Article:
NFL Commissioner Roger Goodell finally made his ruling on the Saints Bounty Scandal, handing out a severe punishment. New Orleans Head Coach Sean Payton will be suspended for the entire 2012 season.
Goodell also suspended General Manager Mickey Loomis for eight games and former defensive coordinator Gregg Williams indefinitely. The Saints will be fined 500,000 dollars and will relinquish their second-round picks in 2012 and 2013.
Analysts can now debate whether the punishment justifies the means, but under the circumstances, the Saints deserved a harsh punishment. During their run to the Super Bowl title in 2009, defensive coordinator Gregg Williams handed out cash rewards for injuring opposing players. In particular, the Saints' defense went after opposing quarterbacks Kurt Warner and Brett Favre.
Williams is most at fault, which explains why his suspension is indefinite, but being that Sean Payton and Mickey Loomis knew of the bounty program, they are at fault for not putting a stop to it.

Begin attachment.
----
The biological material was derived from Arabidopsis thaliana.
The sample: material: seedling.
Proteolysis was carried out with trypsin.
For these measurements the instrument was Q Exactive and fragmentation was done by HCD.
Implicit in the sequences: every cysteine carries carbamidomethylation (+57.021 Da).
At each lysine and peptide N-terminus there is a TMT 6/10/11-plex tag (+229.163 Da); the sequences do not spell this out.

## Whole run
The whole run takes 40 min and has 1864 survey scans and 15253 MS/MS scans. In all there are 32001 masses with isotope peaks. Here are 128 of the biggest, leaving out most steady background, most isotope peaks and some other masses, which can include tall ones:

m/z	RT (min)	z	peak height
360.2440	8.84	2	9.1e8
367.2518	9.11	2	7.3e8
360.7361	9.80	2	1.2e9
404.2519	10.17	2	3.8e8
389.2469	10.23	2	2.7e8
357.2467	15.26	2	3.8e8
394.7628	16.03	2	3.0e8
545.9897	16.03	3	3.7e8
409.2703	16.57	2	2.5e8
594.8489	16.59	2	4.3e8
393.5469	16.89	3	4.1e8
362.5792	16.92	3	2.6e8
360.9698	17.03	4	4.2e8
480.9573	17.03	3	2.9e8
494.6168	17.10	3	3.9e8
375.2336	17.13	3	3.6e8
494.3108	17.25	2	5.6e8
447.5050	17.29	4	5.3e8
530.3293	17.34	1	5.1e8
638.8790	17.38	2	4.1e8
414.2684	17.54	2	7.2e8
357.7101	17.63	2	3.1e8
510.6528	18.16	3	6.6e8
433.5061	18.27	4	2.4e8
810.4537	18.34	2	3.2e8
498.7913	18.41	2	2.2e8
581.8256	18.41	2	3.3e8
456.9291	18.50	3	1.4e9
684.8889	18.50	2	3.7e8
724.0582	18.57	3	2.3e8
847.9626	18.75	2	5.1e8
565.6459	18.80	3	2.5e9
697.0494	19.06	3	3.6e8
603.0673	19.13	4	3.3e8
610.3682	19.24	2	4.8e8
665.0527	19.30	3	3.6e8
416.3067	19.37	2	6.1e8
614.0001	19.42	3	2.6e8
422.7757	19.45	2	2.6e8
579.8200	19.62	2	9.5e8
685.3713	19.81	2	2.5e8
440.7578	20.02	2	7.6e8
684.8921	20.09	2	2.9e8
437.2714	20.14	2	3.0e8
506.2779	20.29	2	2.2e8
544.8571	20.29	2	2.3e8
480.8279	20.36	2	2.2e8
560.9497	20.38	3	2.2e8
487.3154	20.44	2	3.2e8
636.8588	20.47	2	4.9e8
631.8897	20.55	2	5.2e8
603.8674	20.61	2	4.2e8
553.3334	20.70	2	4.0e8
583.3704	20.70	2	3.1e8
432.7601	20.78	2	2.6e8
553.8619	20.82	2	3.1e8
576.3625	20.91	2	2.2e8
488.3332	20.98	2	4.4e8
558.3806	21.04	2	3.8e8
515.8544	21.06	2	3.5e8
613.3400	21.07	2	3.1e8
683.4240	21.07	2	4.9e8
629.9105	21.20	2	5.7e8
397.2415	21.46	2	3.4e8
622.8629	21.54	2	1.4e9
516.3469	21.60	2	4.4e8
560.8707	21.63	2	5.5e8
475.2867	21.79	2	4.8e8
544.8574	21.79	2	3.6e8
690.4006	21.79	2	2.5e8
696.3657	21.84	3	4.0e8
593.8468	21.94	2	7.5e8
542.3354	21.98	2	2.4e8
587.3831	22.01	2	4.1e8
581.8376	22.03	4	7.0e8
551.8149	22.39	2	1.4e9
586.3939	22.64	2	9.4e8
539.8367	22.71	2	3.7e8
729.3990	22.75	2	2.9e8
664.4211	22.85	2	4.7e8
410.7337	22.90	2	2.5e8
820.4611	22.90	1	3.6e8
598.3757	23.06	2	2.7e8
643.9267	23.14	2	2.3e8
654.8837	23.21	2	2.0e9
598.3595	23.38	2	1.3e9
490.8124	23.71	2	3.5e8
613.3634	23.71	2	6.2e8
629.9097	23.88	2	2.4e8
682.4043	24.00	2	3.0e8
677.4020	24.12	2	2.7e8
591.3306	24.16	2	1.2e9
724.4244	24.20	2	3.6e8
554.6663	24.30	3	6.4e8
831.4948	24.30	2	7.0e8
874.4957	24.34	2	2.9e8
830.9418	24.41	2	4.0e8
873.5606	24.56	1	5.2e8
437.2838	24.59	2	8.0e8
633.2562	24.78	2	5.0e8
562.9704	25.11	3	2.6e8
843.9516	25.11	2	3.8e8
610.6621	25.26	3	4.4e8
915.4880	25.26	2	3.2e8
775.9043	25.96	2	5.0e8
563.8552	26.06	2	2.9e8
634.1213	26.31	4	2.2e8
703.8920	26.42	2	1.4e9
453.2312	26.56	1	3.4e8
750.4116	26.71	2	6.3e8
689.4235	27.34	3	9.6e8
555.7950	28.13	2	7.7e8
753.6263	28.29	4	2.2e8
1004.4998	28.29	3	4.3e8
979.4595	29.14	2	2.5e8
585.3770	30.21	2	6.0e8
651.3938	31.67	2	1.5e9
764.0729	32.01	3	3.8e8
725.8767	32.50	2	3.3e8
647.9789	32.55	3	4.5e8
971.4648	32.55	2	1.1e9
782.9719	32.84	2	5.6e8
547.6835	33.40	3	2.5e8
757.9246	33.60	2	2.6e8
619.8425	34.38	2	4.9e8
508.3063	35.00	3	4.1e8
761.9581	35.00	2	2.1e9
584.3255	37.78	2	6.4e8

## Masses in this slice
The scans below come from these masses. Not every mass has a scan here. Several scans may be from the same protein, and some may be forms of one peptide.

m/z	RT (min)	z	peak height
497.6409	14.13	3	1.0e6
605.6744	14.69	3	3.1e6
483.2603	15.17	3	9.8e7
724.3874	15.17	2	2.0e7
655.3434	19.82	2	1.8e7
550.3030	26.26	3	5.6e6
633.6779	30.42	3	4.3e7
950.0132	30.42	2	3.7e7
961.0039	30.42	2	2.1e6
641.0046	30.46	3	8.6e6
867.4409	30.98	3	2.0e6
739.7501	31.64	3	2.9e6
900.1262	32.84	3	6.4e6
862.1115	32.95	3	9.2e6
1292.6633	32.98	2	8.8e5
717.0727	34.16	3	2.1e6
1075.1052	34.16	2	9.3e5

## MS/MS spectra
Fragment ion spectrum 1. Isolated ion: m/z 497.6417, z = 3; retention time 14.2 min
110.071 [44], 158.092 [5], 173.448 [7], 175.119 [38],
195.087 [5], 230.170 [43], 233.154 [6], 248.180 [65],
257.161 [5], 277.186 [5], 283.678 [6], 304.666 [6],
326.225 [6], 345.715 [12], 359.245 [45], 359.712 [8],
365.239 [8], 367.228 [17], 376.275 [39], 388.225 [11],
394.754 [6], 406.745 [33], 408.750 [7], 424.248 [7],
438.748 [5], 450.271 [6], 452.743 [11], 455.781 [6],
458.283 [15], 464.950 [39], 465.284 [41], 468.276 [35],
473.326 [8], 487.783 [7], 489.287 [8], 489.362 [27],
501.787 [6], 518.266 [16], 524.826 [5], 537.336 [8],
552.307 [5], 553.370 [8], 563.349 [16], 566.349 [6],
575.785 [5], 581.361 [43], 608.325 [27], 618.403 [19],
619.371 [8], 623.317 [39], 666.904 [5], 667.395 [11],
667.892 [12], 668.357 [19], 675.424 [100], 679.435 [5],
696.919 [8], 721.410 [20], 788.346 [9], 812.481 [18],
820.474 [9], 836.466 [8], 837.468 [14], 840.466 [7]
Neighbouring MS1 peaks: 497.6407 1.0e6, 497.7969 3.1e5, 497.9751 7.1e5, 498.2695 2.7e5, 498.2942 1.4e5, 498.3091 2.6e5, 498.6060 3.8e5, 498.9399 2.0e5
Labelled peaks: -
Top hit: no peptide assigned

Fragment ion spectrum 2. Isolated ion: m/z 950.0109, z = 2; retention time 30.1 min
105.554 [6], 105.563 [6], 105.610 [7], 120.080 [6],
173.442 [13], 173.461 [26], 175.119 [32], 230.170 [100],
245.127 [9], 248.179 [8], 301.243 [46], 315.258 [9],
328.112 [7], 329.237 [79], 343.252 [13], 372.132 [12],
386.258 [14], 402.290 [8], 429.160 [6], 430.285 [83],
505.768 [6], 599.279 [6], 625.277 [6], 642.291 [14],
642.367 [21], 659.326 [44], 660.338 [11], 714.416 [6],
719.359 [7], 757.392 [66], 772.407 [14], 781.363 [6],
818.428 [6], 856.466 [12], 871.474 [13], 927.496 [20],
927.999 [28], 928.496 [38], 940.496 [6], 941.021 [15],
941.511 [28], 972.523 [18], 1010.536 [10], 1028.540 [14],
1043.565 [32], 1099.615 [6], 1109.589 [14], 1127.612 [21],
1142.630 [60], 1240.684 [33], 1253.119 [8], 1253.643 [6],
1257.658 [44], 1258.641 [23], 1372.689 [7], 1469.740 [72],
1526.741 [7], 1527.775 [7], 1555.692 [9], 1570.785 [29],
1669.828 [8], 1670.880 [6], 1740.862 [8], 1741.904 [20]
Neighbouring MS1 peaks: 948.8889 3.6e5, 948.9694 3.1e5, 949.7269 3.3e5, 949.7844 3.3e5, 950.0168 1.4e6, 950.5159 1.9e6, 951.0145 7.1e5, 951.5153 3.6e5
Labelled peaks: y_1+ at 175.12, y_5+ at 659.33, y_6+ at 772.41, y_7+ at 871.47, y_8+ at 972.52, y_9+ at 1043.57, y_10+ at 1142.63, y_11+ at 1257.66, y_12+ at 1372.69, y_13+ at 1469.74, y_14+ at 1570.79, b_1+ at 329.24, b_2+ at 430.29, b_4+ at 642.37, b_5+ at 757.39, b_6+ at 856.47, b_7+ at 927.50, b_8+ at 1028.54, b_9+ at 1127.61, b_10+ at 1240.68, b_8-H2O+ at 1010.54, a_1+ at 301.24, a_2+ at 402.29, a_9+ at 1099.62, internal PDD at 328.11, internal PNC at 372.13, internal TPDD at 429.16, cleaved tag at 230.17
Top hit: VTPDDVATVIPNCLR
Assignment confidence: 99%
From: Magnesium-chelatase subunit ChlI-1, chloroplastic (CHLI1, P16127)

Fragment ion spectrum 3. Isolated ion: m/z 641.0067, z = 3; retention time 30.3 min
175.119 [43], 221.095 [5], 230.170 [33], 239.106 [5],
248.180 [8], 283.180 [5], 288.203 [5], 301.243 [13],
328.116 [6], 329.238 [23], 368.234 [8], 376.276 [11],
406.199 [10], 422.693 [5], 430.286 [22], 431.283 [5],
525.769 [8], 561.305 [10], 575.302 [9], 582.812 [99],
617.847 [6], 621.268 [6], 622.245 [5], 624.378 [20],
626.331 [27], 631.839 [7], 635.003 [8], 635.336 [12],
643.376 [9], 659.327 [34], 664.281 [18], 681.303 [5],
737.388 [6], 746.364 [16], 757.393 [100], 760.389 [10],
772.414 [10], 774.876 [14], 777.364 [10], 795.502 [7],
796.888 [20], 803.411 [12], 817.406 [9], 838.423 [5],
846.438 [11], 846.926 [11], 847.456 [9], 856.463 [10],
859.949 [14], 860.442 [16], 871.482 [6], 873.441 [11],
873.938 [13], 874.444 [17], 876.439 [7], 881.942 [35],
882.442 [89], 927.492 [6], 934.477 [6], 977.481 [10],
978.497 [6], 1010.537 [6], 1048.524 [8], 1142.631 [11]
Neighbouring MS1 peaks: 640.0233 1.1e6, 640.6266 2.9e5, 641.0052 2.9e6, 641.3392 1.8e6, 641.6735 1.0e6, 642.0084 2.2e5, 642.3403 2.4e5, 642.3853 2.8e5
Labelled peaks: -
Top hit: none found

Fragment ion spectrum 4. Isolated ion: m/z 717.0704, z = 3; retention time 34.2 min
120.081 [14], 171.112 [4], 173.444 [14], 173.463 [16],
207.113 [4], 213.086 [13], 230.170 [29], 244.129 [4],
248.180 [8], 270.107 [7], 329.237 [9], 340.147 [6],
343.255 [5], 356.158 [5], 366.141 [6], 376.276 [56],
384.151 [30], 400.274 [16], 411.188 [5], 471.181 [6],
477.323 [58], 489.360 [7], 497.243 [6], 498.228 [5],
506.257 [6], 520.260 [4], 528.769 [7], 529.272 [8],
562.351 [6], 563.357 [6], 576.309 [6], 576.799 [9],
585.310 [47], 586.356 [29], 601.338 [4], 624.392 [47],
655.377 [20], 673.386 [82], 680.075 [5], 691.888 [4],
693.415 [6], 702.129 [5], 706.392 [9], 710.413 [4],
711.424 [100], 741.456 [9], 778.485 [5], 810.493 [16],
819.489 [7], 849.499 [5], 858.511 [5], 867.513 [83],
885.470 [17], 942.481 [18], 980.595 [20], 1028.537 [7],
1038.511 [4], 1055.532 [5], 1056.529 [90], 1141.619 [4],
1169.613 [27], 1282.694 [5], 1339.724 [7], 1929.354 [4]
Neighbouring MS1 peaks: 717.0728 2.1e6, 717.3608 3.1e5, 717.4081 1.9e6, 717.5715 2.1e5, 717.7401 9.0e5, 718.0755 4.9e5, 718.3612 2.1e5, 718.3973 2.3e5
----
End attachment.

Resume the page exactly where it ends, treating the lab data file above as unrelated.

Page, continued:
In today’s NFL where a new awareness for concussions and prevention of injuries exists, Goodell had no choice but to come down hard on the Saints. Even if other teams or defensive players around the league try their best to ‘hurt’ the players they hit, Goodell would be contradicting himself if he fines James Harrison for a helmet-to-helmet hit, but turns his head on a program that encourages ending careers.
Despite the necessity for a harsh punishment, fans will probably compare this punishment and the one given to the New England Patriots back in 2007. So far, they have been Roger Goodell’s biggest decisions as commissioner and could be seen as two of the darkest moments in NFL history. Two teams, each won Super Bowls, one multiple times, did not win them in the right fashion.
In 2007, Goodell did come down hard on the Patriots, giving out fines of 500,000 dollars to Head Coach Bill Belichick, the maximum fine that could be given, and 250,000 dollar to the franchise. The Patriots also lost a first-round draft pick, but Goodell gave them no suspension. Imagine what New England’s season would have been if Belichick could not have coached the whole year. Would they have gone 16-0? Would they have made it to the Super Bowl?
Obviously, both crimes are not the same, and do not deserve the same punishment, and certainly trying to injury a player to the point where they cannot play anymore is worse than looking at another team’s playbook, but the NFL’s latest safety rules probably forced Goodell to come down a bit too hard on the Sean Payton.